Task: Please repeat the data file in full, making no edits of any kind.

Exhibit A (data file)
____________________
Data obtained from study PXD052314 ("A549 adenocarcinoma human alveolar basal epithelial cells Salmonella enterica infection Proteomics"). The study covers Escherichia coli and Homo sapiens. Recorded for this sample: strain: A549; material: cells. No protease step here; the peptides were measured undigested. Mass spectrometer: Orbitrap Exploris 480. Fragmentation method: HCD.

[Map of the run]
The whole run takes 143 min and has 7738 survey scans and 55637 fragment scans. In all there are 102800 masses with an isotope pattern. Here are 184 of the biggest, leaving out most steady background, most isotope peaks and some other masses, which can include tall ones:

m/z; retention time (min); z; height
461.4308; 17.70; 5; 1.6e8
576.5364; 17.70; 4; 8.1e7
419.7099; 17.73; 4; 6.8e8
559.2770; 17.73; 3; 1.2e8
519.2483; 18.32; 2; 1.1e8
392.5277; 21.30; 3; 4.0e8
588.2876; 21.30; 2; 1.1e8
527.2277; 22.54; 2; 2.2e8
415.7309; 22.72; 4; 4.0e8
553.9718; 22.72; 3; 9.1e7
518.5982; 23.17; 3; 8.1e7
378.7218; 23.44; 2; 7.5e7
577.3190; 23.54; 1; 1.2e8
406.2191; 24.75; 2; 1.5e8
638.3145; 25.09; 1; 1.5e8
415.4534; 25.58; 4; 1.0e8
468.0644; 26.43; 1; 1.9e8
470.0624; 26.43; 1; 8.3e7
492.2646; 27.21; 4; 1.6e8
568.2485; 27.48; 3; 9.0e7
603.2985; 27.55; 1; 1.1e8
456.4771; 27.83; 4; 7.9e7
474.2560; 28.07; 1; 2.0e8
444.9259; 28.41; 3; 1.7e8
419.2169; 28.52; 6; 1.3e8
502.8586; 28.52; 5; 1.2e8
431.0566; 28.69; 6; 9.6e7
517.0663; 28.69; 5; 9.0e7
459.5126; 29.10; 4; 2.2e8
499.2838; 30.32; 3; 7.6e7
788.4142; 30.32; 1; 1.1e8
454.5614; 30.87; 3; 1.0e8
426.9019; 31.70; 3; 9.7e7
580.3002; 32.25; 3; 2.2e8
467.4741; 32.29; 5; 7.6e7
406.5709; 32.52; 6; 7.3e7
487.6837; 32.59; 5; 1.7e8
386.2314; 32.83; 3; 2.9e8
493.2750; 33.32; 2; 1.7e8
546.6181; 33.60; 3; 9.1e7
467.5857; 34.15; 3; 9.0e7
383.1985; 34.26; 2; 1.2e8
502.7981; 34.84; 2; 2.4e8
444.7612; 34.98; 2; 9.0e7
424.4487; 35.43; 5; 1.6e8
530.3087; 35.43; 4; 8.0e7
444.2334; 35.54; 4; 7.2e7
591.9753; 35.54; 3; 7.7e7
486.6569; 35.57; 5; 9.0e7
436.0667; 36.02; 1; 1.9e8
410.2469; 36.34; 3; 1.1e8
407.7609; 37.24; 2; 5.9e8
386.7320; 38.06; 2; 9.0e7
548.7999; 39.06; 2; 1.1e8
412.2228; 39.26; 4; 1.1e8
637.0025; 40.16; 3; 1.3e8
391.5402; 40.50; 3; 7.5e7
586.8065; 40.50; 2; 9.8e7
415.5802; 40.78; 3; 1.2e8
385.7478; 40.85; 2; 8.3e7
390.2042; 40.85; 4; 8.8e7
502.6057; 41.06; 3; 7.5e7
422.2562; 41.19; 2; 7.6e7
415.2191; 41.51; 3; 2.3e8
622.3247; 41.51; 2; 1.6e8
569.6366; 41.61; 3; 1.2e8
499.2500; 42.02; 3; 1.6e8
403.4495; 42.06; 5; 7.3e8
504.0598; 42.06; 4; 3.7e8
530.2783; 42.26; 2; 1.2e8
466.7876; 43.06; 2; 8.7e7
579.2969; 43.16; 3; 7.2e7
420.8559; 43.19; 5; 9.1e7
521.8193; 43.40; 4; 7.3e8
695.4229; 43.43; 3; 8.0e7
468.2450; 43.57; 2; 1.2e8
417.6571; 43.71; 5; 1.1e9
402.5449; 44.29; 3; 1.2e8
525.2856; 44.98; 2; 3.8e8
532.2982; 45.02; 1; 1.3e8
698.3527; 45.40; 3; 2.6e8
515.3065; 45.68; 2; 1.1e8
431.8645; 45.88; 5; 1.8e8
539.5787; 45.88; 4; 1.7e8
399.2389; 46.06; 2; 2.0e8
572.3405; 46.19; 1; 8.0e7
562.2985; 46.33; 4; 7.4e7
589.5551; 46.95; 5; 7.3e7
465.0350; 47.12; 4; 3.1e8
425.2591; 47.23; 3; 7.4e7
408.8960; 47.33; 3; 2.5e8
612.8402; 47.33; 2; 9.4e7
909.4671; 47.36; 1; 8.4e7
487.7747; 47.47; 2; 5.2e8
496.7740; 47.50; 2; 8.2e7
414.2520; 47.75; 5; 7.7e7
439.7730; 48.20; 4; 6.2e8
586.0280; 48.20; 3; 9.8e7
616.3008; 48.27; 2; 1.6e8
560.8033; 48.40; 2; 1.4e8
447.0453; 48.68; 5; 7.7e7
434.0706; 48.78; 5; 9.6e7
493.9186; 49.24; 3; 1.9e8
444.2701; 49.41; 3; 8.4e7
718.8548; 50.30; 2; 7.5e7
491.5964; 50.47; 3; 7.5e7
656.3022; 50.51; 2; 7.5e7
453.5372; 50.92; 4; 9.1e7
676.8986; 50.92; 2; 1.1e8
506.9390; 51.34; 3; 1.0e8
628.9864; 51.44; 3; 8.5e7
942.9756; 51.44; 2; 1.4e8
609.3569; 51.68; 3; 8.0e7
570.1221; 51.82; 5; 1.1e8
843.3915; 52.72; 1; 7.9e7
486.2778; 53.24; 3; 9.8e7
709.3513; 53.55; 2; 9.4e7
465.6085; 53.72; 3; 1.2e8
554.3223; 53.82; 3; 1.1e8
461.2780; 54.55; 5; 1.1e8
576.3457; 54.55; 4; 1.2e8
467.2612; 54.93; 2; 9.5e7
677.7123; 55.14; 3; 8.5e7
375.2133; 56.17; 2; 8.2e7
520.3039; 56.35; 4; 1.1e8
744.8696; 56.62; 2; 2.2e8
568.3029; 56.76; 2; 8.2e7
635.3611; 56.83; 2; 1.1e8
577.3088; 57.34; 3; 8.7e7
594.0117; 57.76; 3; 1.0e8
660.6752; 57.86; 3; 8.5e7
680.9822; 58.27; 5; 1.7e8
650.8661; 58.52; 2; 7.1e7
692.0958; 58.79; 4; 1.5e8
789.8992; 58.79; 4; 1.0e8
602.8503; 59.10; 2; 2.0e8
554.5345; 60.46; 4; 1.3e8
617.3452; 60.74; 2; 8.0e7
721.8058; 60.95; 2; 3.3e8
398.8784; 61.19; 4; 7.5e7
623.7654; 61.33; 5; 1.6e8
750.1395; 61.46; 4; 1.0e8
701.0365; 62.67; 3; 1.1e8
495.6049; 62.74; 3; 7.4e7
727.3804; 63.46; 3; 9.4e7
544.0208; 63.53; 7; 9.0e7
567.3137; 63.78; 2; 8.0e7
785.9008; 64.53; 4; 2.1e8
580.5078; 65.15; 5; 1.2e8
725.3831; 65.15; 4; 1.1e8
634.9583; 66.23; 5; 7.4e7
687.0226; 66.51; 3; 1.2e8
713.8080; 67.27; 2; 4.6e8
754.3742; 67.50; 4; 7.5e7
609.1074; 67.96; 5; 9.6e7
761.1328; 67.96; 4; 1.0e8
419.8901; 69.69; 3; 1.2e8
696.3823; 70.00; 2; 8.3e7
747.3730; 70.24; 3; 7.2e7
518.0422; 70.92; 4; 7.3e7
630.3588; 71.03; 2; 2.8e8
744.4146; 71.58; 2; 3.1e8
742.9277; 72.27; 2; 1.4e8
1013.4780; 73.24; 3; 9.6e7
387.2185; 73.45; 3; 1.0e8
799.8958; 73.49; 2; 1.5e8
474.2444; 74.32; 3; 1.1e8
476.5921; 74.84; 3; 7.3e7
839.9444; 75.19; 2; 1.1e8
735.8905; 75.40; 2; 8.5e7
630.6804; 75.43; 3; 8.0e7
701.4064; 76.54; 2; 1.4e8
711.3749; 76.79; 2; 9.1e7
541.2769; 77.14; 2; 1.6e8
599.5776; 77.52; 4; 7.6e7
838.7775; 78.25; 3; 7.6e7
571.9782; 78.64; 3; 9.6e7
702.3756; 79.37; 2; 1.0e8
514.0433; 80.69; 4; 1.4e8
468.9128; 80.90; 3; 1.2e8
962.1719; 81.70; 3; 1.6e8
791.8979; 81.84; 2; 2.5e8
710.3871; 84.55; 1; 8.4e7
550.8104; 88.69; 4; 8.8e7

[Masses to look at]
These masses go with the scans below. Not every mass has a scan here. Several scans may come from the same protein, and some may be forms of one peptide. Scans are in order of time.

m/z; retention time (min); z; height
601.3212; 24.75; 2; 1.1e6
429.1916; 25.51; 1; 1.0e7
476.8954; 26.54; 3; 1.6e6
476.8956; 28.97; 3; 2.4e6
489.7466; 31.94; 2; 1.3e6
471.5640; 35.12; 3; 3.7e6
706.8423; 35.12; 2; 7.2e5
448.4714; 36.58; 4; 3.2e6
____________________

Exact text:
Data obtained from study PXD052314 ("A549 adenocarcinoma human alveolar basal epithelial cells Salmonella enterica infection Proteomics"). The study covers Escherichia coli and Homo sapiens. Recorded for this sample: strain: A549; material: cells. No protease step here; the peptides were measured undigested. Mass spectrometer: Orbitrap Exploris 480. Fragmentation method: HCD.

[Map of the run]
The whole run takes 143 min and has 7738 survey scans and 55637 fragment scans. In all there are 102800 masses with an isotope pattern. Here are 184 of the biggest, leaving out most steady background, most isotope peaks and some other masses, which can include tall ones:

m/z; retention time (min); z; height
461.4308; 17.70; 5; 1.6e8
576.5364; 17.70; 4; 8.1e7
419.7099; 17.73; 4; 6.8e8
559.2770; 17.73; 3; 1.2e8
519.2483; 18.32; 2; 1.1e8
392.5277; 21.30; 3; 4.0e8
588.2876; 21.30; 2; 1.1e8
527.2277; 22.54; 2; 2.2e8
415.7309; 22.72; 4; 4.0e8
553.9718; 22.72; 3; 9.1e7
518.5982; 23.17; 3; 8.1e7
378.7218; 23.44; 2; 7.5e7
577.3190; 23.54; 1; 1.2e8
406.2191; 24.75; 2; 1.5e8
638.3145; 25.09; 1; 1.5e8
415.4534; 25.58; 4; 1.0e8
468.0644; 26.43; 1; 1.9e8
470.0624; 26.43; 1; 8.3e7
492.2646; 27.21; 4; 1.6e8
568.2485; 27.48; 3; 9.0e7
603.2985; 27.55; 1; 1.1e8
456.4771; 27.83; 4; 7.9e7
474.2560; 28.07; 1; 2.0e8
444.9259; 28.41; 3; 1.7e8
419.2169; 28.52; 6; 1.3e8
502.8586; 28.52; 5; 1.2e8
431.0566; 28.69; 6; 9.6e7
517.0663; 28.69; 5; 9.0e7
459.5126; 29.10; 4; 2.2e8
499.2838; 30.32; 3; 7.6e7
788.4142; 30.32; 1; 1.1e8
454.5614; 30.87; 3; 1.0e8
426.9019; 31.70; 3; 9.7e7
580.3002; 32.25; 3; 2.2e8
467.4741; 32.29; 5; 7.6e7
406.5709; 32.52; 6; 7.3e7
487.6837; 32.59; 5; 1.7e8
386.2314; 32.83; 3; 2.9e8
493.2750; 33.32; 2; 1.7e8
546.6181; 33.60; 3; 9.1e7
467.5857; 34.15; 3; 9.0e7
383.1985; 34.26; 2; 1.2e8
502.7981; 34.84; 2; 2.4e8
444.7612; 34.98; 2; 9.0e7
424.4487; 35.43; 5; 1.6e8
530.3087; 35.43; 4; 8.0e7
444.2334; 35.54; 4; 7.2e7
591.9753; 35.54; 3; 7.7e7
486.6569; 35.57; 5; 9.0e7
436.0667; 36.02; 1; 1.9e8
410.2469; 36.34; 3; 1.1e8
407.7609; 37.24; 2; 5.9e8
386.7320; 38.06; 2; 9.0e7
548.7999; 39.06; 2; 1.1e8
412.2228; 39.26; 4; 1.1e8
637.0025; 40.16; 3; 1.3e8
391.5402; 40.50; 3; 7.5e7
586.8065; 40.50; 2; 9.8e7
415.5802; 40.78; 3; 1.2e8
385.7478; 40.85; 2; 8.3e7
390.2042; 40.85; 4; 8.8e7
502.6057; 41.06; 3; 7.5e7
422.2562; 41.19; 2; 7.6e7
415.2191; 41.51; 3; 2.3e8
622.3247; 41.51; 2; 1.6e8
569.6366; 41.61; 3; 1.2e8
499.2500; 42.02; 3; 1.6e8
403.4495; 42.06; 5; 7.3e8
504.0598; 42.06; 4; 3.7e8
530.2783; 42.26; 2; 1.2e8
466.7876; 43.06; 2; 8.7e7
579.2969; 43.16; 3; 7.2e7
420.8559; 43.19; 5; 9.1e7
521.8193; 43.40; 4; 7.3e8
695.4229; 43.43; 3; 8.0e7
468.2450; 43.57; 2; 1.2e8
417.6571; 43.71; 5; 1.1e9
402.5449; 44.29; 3; 1.2e8
525.2856; 44.98; 2; 3.8e8
532.2982; 45.02; 1; 1.3e8
698.3527; 45.40; 3; 2.6e8
515.3065; 45.68; 2; 1.1e8
431.8645; 45.88; 5; 1.8e8
539.5787; 45.88; 4; 1.7e8
399.2389; 46.06; 2; 2.0e8
572.3405; 46.19; 1; 8.0e7
562.2985; 46.33; 4; 7.4e7
589.5551; 46.95; 5; 7.3e7
465.0350; 47.12; 4; 3.1e8
425.2591; 47.23; 3; 7.4e7
408.8960; 47.33; 3; 2.5e8
612.8402; 47.33; 2; 9.4e7
909.4671; 47.36; 1; 8.4e7
487.7747; 47.47; 2; 5.2e8
496.7740; 47.50; 2; 8.2e7
414.2520; 47.75; 5; 7.7e7
439.7730; 48.20; 4; 6.2e8
586.0280; 48.20; 3; 9.8e7
616.3008; 48.27; 2; 1.6e8
560.8033; 48.40; 2; 1.4e8
447.0453; 48.68; 5; 7.7e7
434.0706; 48.78; 5; 9.6e7
493.9186; 49.24; 3; 1.9e8
444.2701; 49.41; 3; 8.4e7
718.8548; 50.30; 2; 7.5e7
491.5964; 50.47; 3; 7.5e7
656.3022; 50.51; 2; 7.5e7
453.5372; 50.92; 4; 9.1e7
676.8986; 50.92; 2; 1.1e8
506.9390; 51.34; 3; 1.0e8
628.9864; 51.44; 3; 8.5e7
942.9756; 51.44; 2; 1.4e8
609.3569; 51.68; 3; 8.0e7
570.1221; 51.82; 5; 1.1e8
843.3915; 52.72; 1; 7.9e7
486.2778; 53.24; 3; 9.8e7
709.3513; 53.55; 2; 9.4e7
465.6085; 53.72; 3; 1.2e8
554.3223; 53.82; 3; 1.1e8
461.2780; 54.55; 5; 1.1e8
576.3457; 54.55; 4; 1.2e8
467.2612; 54.93; 2; 9.5e7
677.7123; 55.14; 3; 8.5e7
375.2133; 56.17; 2; 8.2e7
520.3039; 56.35; 4; 1.1e8
744.8696; 56.62; 2; 2.2e8
568.3029; 56.76; 2; 8.2e7
635.3611; 56.83; 2; 1.1e8
577.3088; 57.34; 3; 8.7e7
594.0117; 57.76; 3; 1.0e8
660.6752; 57.86; 3; 8.5e7
680.9822; 58.27; 5; 1.7e8
650.8661; 58.52; 2; 7.1e7
692.0958; 58.79; 4; 1.5e8
789.8992; 58.79; 4; 1.0e8
602.8503; 59.10; 2; 2.0e8
554.5345; 60.46; 4; 1.3e8
617.3452; 60.74; 2; 8.0e7
721.8058; 60.95; 2; 3.3e8
398.8784; 61.19; 4; 7.5e7
623.7654; 61.33; 5; 1.6e8
750.1395; 61.46; 4; 1.0e8
701.0365; 62.67; 3; 1.1e8
495.6049; 62.74; 3; 7.4e7
727.3804; 63.46; 3; 9.4e7
544.0208; 63.53; 7; 9.0e7
567.3137; 63.78; 2; 8.0e7
785.9008; 64.53; 4; 2.1e8
580.5078; 65.15; 5; 1.2e8
725.3831; 65.15; 4; 1.1e8
634.9583; 66.23; 5; 7.4e7
687.0226; 66.51; 3; 1.2e8
713.8080; 67.27; 2; 4.6e8
754.3742; 67.50; 4; 7.5e7
609.1074; 67.96; 5; 9.6e7
761.1328; 67.96; 4; 1.0e8
419.8901; 69.69; 3; 1.2e8
696.3823; 70.00; 2; 8.3e7
747.3730; 70.24; 3; 7.2e7
518.0422; 70.92; 4; 7.3e7
630.3588; 71.03; 2; 2.8e8
744.4146; 71.58; 2; 3.1e8
742.9277; 72.27; 2; 1.4e8
1013.4780; 73.24; 3; 9.6e7
387.2185; 73.45; 3; 1.0e8
799.8958; 73.49; 2; 1.5e8
474.2444; 74.32; 3; 1.1e8
476.5921; 74.84; 3; 7.3e7
839.9444; 75.19; 2; 1.1e8
735.8905; 75.40; 2; 8.5e7
630.6804; 75.43; 3; 8.0e7
701.4064; 76.54; 2; 1.4e8
711.3749; 76.79; 2; 9.1e7
541.2769; 77.14; 2; 1.6e8
599.5776; 77.52; 4; 7.6e7
838.7775; 78.25; 3; 7.6e7
571.9782; 78.64; 3; 9.6e7
702.3756; 79.37; 2; 1.0e8
514.0433; 80.69; 4; 1.4e8
468.9128; 80.90; 3; 1.2e8
962.1719; 81.70; 3; 1.6e8
791.8979; 81.84; 2; 2.5e8
710.3871; 84.55; 1; 8.4e7
550.8104; 88.69; 4; 8.8e7

[Masses to look at]
These masses go with the scans below. Not every mass has a scan here. Several scans may come from the same protein, and some may be forms of one peptide. Scans are in order of time.

m/z; retention time (min); z; height
601.3212; 24.75; 2; 1.1e6
429.1916; 25.51; 1; 1.0e7
476.8954; 26.54; 3; 1.6e6
476.8956; 28.97; 3; 2.4e6
489.7466; 31.94; 2; 1.3e6
471.5640; 35.12; 3; 3.7e6
706.8423; 35.12; 2; 7.2e5
448.4714; 36.58; 4; 3.2e6